Lots of visitors like to climb Uluru. For many the climb is a major part of what has become somewhat of a pilgrimage for many Australians over recent decades. The traditional owners request that visits refrain from making the climb. I’ve visited the rock on three occasions and have respected this request. As this is a culturally sensitive area I’m also careful to follow the guidelines as to what should and should not be photographed.

I would advise any visitors to the park to spend a little time researching these guidelines and visit the information centre as soon as possible after arrival. This will help provide a better understanding of the importance of these natural icons in the mythology of traditional owners and the value of the park to all Australians. A more enlightened view may well result in the production of more sensitive and evocative images.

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Glenn Guy, Blue Sky Photography 

Uluru Twilight_Uluru-Kata Tjuta National Park_Central Australia

Leica M6 camera and Leica 35mm F2 Summicron-M Aspherical lens with Kodak Ektachrome Elite 100 Extra Color film

Leica M6 camera and Leica 35mm F2 Summicron-M Aspherical lens with Kodak Ektachrome Elite 100 Extra Color film

Probably Australia’s most iconic natural landscape location, Uluru is a must visit for photographers. This image was made at dusk with the aid of very diffuse light. The cloud on the left side of the image was illuminated and positioned within the frame for just a few seconds, prior to moving out of the frame just as the light in the rock and cloud dimmed.

The contrast in this image was just within the range of the film used. As a result the detail in the bright clouds and darkest areas of the rock is minimal. Nevertheless, the mood of this image is quite evocative and I’ve glad to share it with you all, particularly as I’ve never shown it to anyone previously. I feel this image conveys my response to this iconic location during that most mysterious time at the edge of the day.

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Glenn Guy, Blue Sky Photography

Detail_Uluru_Central Australia

 

Leica M6 camera and Leica 35mm f2 Summicron-M series Aspherical lens with Kodak Ektachrome Elite 100 Extra Color film

Leica M6 camera and Leica 35mm f2 Summicron-M series Aspherical lens with Kodak Ektachrome Elite 100 Extra Color film

The making of this photo was a surreal experience. I was photographing Uluru (Ayers Rock) in the Uluru / Kata Tjuta National Park in Central Australia. Famous for its ability to change color in response to the changing weather and light conditions, this magnificent sandstone monolith is a wonder to behold and provides a range of opportunities for the landscape photographer.

While I’ve very much enjoyed photographing the rock in a range of ways and at various times of day, this particular image is one of my more abstract interpretations. I’ve long been fascinated by how the color of light can influence the color of the subject being depicted. After photographing a more expansive scene I noticed that light was reflecting various parts of the rock and surrounding landscape into a small puddle near my feet. In the resulting image the orange to yellow hue of the sunlit rock is evident, as is the cooler color of the heavily shaded monolith on the left side of the image. On the right we have the clump of grass, the reddish reflection of a shaded part of the rock and the reflected light from the blue sky mixed with the red earth below.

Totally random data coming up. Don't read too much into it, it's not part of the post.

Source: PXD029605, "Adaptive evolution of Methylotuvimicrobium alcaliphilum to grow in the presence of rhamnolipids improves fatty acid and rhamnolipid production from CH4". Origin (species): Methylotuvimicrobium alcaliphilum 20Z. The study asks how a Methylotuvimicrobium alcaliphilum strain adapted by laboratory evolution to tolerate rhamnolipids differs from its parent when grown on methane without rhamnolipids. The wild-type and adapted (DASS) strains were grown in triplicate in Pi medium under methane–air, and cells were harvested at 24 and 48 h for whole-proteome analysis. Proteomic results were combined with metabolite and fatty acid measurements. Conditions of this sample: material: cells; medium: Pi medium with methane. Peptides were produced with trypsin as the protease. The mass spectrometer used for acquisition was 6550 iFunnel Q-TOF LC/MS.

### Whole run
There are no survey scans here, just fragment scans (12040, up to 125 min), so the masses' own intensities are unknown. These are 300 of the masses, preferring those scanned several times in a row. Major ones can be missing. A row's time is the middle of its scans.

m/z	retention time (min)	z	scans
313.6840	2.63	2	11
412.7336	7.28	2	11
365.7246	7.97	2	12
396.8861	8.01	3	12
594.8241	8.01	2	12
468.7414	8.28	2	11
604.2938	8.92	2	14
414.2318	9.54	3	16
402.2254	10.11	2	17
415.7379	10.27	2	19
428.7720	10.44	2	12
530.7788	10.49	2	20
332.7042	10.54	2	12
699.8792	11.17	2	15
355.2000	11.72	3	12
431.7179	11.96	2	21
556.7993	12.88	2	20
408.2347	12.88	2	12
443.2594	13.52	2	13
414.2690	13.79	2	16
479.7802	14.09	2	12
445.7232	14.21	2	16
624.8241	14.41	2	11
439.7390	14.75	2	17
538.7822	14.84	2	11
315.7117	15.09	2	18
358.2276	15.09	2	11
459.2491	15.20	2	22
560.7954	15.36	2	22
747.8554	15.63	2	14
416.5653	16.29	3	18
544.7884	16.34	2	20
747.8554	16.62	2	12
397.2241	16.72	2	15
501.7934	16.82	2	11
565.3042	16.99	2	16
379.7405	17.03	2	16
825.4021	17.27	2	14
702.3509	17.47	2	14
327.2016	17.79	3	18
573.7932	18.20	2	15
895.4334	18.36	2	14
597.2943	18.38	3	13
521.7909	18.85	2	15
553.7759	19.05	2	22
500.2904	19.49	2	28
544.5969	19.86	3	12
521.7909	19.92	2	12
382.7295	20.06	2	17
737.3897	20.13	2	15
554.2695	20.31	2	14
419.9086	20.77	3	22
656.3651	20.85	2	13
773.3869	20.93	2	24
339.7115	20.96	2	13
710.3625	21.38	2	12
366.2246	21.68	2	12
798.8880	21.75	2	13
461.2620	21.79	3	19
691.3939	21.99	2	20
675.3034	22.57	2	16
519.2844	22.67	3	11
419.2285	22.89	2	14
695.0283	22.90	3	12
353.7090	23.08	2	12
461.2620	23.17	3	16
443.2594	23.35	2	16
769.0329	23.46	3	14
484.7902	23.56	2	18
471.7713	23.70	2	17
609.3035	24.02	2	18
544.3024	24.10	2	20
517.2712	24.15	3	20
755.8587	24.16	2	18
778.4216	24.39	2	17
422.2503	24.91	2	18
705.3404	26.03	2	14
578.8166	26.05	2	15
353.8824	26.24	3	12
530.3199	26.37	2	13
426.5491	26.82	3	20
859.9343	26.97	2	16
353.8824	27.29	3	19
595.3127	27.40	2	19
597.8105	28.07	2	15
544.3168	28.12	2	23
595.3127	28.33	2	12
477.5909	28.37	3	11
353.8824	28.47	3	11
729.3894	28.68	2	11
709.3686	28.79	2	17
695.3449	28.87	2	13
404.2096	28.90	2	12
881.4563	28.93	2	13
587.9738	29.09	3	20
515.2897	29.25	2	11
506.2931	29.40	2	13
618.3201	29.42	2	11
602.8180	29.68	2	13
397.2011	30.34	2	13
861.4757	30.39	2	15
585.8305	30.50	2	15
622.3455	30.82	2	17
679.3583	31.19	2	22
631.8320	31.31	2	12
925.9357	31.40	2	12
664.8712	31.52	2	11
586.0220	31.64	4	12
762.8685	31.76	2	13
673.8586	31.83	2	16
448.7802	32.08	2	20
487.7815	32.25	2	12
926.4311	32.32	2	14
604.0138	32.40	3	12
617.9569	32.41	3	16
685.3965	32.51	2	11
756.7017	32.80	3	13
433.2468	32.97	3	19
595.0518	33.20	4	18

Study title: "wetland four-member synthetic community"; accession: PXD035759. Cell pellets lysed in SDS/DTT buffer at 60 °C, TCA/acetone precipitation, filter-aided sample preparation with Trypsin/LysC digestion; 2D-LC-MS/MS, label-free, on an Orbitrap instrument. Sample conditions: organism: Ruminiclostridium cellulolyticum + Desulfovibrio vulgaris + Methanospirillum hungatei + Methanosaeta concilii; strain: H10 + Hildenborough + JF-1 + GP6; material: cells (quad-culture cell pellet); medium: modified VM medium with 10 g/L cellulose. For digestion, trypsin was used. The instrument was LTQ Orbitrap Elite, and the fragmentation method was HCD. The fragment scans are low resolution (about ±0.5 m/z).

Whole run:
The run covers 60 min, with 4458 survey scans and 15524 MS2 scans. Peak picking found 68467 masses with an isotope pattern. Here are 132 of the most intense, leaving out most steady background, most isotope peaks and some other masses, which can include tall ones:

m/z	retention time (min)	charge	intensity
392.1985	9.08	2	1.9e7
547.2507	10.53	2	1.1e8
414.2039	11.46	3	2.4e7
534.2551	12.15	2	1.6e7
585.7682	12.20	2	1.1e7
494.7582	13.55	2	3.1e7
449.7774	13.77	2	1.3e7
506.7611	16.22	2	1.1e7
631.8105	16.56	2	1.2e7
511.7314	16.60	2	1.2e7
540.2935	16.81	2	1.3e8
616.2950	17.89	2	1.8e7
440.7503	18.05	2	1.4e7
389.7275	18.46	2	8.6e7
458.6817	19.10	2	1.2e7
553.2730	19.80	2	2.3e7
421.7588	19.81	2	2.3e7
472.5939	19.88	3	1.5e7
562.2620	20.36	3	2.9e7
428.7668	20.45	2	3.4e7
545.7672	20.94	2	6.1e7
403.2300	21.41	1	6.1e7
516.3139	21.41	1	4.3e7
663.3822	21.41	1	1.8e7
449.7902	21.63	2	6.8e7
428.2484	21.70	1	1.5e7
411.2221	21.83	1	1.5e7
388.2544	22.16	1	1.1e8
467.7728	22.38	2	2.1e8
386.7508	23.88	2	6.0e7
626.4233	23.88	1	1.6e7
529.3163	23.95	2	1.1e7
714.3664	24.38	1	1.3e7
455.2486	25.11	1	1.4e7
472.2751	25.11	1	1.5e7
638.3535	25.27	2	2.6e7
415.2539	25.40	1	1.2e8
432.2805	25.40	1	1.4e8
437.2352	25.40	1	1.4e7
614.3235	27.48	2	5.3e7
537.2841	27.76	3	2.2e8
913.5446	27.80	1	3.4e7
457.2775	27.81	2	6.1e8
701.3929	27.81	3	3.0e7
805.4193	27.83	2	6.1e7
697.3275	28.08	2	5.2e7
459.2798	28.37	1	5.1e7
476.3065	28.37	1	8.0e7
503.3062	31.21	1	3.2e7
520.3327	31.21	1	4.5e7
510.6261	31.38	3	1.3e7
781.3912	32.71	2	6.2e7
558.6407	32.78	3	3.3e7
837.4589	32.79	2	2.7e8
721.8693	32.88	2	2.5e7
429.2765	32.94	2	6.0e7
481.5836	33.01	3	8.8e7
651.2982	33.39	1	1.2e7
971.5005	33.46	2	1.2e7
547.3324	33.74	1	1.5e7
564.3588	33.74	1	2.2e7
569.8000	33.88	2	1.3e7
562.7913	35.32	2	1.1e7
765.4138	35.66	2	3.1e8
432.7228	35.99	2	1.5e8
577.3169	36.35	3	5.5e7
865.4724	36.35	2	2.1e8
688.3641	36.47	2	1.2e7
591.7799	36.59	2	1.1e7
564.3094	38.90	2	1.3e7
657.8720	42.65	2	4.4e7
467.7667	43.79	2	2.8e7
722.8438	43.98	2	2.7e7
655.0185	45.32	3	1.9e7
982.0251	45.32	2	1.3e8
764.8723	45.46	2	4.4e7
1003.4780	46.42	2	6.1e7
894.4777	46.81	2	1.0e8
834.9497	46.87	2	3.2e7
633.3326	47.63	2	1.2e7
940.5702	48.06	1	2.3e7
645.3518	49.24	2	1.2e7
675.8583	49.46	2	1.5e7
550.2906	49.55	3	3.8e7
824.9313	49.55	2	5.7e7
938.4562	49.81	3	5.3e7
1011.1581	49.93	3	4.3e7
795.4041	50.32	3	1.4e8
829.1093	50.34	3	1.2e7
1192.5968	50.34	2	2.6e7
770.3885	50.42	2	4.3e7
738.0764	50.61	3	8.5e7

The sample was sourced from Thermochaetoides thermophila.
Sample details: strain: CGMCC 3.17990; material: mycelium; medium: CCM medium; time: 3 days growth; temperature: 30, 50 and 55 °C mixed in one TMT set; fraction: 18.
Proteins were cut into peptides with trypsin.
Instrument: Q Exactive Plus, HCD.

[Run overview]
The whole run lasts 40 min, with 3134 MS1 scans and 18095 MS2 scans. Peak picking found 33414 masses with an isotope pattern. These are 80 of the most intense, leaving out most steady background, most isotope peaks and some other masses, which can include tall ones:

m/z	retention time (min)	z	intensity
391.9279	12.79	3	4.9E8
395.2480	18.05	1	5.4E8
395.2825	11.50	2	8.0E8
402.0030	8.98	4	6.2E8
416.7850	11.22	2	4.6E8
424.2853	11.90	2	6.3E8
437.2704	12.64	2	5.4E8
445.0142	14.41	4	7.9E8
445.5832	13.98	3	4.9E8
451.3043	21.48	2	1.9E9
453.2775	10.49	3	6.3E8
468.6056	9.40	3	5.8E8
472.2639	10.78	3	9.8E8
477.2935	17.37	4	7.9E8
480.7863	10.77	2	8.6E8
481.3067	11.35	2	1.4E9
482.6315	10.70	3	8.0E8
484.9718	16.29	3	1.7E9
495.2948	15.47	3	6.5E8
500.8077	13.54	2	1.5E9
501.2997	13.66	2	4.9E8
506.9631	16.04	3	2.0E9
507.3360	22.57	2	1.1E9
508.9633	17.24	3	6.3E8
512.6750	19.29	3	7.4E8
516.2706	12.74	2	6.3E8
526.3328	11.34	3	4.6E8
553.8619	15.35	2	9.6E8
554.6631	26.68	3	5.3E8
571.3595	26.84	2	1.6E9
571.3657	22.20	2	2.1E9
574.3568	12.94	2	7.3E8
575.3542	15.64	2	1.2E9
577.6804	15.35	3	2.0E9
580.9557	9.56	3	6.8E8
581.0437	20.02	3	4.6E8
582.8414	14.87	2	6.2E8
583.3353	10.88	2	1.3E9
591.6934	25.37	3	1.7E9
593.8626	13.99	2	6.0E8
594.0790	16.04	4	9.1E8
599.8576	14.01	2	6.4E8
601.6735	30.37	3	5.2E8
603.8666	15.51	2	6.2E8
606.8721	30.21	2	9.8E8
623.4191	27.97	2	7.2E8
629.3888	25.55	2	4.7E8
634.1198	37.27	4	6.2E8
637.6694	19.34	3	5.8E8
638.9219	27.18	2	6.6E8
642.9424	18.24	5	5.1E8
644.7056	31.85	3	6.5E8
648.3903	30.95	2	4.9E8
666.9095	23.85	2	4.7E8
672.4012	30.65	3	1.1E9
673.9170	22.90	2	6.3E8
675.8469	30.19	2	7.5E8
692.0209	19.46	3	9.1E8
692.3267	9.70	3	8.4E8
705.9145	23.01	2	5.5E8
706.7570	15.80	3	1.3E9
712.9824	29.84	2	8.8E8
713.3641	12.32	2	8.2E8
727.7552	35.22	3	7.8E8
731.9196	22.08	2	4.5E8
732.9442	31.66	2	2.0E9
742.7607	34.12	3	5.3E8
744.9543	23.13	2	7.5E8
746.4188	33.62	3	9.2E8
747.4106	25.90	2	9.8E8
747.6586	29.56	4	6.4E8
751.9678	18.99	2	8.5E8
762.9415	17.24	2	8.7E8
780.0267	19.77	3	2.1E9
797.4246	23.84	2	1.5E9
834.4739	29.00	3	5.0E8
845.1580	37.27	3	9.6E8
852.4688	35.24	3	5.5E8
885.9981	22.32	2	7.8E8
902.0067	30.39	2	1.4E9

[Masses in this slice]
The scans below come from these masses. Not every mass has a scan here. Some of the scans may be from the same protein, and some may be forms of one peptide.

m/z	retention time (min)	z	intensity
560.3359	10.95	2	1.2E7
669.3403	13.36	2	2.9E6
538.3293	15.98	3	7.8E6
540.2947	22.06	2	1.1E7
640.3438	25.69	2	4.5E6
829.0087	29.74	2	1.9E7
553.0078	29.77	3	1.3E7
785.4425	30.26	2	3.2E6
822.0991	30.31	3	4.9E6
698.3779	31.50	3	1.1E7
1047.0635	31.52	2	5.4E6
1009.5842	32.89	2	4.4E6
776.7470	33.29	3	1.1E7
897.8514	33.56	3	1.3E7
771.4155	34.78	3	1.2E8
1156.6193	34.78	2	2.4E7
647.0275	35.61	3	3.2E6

This was actually quite a difficult image to make. The hot, bright sun was beating down on the back of my neck and the clear reflections present in the puddle were constantly being disturbed by hordes of group tourists, many of whom found the need to tap me on the shoulder and point upwards to suggest that it was the rock and not the puddle that I should be photographing.

 

Leica M6 camera and Leica 35mm f2 Summicron-M series Aspherical lens with Kodak Ektachrome Elite 100 Extra Color film

Leica M6 camera and Leica 35mm f2 Summicron-M series Aspherical lens with Kodak Ektachrome Elite 100 Extra Color film

 

For fun I’ve included a black-and-white version of the image for the purposes of comparison. One image explores variations in color, the other in tonality.

The image was made with a Leica M6 camera and Leica 35mm f2 Summicron-M series Aspherical lens with Kodak Ektachrome Elite 100 Extra Color film.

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Glenn Guy, Blue Sky Photography 

Pic of the Week – Sunrise, Ormiston Gorge, Central Australia

The terms ‘Back of Burke’, ‘Outback’ and ‘Woop Woop’ are Australian euphemisms for remoteness. And, outside of its major areas of population, Australia has more remoteness than most other countries.

Central Australia or the ‘Red Centre’ is home to many of Australia’s grandest landscape icons. Uluru (Ayres Rock), Kata Tjuta (The Olgas) and Kings Canyon are all within a day’s drive of Alice Springs, the regions largest town.

Now here’s a little bit of local knowledge. There are many other locations in the region that provide fantastic opportunities for landscape photography. In fact I’ve yet to find anywhere else that provides such a unique and mesmerising mix of light and color. Though to experience it you’d want to be sitting quietly, at the edges of the day, in an area open to and able to reflect light. Very much about time and place, such sites offer a sanctuary from the stresses and strains of the modern world.